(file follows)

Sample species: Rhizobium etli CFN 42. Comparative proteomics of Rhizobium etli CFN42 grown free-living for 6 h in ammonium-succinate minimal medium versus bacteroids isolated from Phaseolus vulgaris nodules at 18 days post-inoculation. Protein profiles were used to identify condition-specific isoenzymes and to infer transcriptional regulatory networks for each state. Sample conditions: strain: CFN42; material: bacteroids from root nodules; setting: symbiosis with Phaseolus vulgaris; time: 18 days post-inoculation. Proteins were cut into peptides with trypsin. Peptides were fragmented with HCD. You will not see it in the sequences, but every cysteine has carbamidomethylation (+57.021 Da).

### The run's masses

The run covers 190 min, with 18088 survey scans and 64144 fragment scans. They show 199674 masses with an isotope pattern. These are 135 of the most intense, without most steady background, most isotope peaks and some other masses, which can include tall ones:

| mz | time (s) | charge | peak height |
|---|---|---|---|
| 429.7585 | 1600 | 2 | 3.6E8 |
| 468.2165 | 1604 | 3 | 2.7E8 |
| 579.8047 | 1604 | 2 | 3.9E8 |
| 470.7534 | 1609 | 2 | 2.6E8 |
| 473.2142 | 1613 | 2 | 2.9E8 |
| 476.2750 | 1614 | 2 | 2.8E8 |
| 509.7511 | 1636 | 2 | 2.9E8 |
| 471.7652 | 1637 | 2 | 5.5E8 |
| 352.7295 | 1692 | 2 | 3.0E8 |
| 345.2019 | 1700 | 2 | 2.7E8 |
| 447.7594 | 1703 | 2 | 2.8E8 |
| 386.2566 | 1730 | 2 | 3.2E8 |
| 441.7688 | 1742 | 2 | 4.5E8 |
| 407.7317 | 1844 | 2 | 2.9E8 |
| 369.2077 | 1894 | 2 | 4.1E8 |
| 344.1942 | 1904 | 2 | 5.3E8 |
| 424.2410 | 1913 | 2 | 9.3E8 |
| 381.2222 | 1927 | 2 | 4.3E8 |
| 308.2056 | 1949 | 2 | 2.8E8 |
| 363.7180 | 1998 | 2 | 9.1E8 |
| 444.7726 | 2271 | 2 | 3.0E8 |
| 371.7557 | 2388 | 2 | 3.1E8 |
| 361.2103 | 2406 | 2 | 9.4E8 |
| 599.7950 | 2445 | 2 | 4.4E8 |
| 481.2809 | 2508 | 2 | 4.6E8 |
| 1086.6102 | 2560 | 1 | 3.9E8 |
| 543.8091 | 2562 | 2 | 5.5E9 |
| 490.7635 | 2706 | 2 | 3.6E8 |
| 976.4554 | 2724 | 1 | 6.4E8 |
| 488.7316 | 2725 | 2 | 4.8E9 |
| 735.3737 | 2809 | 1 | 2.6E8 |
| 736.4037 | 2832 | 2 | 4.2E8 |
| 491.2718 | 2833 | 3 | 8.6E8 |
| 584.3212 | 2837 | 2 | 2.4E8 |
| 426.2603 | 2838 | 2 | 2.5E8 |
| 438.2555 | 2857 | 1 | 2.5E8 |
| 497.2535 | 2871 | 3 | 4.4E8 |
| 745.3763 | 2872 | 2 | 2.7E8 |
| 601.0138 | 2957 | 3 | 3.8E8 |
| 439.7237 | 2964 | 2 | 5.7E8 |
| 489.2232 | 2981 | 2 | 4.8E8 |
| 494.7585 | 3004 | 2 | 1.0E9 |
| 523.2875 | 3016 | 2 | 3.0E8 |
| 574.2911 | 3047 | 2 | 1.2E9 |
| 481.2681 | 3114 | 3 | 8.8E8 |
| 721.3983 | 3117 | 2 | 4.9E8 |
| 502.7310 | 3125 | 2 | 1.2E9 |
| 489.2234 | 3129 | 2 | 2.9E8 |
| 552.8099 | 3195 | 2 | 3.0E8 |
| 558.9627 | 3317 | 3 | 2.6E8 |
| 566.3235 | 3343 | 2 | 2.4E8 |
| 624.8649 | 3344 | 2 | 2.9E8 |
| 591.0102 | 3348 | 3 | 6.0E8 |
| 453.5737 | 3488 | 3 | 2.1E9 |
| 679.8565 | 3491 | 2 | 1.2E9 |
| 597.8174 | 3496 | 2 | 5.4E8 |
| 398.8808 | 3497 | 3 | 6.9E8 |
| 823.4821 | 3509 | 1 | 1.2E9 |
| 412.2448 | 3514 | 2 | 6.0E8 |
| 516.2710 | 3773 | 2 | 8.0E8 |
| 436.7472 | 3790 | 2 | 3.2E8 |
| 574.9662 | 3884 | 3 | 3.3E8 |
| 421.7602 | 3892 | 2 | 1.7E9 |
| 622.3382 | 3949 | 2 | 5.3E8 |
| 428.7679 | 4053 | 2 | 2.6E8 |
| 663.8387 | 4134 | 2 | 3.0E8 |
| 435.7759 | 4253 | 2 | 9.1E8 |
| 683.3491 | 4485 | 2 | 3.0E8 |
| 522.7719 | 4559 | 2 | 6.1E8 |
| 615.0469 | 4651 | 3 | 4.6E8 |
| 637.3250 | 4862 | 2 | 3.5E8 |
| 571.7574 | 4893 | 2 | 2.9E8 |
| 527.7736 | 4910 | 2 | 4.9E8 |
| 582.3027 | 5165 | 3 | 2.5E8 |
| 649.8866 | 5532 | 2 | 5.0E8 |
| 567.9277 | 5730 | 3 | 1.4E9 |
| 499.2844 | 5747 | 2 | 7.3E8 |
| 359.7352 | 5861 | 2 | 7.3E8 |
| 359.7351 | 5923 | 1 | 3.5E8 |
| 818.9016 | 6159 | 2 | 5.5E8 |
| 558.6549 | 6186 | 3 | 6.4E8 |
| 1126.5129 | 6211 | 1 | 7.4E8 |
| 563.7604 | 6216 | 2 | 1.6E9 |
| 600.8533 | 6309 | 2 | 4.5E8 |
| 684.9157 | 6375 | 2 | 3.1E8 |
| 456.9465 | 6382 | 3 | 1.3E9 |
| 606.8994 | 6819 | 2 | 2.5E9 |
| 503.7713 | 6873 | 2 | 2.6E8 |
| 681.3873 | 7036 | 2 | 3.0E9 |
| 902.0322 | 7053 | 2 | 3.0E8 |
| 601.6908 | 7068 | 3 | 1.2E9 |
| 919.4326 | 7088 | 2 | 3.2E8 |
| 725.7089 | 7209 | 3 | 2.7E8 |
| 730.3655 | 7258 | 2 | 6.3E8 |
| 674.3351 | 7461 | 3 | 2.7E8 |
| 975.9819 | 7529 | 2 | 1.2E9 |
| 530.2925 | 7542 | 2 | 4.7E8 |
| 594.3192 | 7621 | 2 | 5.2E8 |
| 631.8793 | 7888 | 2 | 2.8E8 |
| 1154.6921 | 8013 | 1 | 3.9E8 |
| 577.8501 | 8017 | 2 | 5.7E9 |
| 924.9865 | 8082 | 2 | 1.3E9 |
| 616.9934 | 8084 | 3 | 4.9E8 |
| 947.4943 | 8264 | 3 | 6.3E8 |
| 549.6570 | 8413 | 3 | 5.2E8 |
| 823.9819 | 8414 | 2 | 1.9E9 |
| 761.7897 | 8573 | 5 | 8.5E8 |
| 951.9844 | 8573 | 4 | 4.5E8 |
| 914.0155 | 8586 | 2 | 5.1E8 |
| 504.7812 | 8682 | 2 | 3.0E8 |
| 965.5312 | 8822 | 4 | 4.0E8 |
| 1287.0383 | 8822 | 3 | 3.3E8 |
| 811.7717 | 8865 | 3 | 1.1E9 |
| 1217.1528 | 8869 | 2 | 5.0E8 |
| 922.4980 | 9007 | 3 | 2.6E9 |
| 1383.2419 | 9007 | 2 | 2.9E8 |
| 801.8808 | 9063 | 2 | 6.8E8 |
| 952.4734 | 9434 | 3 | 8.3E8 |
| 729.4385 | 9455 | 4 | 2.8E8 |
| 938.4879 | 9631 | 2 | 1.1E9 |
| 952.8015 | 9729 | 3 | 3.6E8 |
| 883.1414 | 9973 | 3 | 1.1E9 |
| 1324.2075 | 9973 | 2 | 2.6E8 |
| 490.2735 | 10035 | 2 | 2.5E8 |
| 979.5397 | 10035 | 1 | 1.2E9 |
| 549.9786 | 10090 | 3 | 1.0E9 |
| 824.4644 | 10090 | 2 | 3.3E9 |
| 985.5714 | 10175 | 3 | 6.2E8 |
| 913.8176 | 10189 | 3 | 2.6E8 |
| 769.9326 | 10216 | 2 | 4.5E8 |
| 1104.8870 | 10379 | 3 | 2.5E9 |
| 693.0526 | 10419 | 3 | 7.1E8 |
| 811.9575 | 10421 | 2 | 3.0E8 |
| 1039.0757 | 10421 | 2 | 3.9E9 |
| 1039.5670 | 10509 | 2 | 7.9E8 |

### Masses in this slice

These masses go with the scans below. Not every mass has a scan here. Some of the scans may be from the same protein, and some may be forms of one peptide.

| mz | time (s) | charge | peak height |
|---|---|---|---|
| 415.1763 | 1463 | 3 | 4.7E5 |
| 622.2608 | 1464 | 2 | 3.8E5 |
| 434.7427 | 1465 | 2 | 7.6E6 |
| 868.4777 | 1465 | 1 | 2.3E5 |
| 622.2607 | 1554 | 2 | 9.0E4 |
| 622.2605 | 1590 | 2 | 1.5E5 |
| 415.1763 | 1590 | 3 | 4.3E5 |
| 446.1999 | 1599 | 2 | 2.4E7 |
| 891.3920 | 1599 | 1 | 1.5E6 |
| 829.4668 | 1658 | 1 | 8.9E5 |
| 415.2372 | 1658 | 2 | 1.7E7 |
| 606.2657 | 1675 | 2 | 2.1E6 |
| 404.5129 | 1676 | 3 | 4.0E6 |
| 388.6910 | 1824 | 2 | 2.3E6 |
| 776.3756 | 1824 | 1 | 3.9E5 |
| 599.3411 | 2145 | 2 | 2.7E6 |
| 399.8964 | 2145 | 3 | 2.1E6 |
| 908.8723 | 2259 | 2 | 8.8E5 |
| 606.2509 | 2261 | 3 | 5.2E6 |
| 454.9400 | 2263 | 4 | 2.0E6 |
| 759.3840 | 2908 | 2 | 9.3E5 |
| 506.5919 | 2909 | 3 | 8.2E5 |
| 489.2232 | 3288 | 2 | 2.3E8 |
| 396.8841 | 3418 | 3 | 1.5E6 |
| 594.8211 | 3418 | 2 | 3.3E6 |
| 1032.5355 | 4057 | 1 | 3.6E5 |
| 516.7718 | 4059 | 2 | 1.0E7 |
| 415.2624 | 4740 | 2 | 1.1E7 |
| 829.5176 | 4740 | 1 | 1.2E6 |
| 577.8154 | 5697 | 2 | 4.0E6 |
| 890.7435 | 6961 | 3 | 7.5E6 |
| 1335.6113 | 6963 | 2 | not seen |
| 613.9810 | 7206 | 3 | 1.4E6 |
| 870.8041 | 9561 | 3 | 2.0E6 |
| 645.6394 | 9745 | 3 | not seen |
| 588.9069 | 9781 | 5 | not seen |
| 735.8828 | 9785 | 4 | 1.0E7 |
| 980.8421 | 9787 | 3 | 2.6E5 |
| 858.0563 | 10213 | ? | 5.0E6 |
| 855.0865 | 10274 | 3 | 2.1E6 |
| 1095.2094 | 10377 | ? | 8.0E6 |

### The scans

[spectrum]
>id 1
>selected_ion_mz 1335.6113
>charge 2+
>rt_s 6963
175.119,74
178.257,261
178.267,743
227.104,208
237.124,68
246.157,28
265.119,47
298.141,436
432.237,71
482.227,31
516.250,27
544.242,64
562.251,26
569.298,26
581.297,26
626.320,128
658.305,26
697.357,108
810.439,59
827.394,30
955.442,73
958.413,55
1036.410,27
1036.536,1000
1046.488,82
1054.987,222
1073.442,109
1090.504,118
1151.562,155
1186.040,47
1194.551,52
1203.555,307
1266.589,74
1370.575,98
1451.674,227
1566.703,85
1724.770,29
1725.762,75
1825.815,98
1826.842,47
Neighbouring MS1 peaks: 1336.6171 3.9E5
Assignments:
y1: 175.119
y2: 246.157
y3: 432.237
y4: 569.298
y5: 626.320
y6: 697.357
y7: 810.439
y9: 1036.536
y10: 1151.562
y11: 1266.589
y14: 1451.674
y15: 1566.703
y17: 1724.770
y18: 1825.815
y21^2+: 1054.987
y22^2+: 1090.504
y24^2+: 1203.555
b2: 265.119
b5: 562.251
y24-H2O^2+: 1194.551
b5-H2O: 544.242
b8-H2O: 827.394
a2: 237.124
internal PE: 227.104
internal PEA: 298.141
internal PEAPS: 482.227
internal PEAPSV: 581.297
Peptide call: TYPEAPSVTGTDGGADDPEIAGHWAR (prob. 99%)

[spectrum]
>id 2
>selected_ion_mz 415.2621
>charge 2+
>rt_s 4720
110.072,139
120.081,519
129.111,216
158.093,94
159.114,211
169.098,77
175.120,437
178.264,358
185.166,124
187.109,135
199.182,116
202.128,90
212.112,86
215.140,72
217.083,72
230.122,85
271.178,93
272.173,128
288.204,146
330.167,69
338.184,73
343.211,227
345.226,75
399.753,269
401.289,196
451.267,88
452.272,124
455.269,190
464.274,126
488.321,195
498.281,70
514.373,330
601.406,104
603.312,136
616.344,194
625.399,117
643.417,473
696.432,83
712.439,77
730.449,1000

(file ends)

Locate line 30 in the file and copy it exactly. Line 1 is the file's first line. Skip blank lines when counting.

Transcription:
| 481.2809 | 2508 | 2 | 4.6E8 |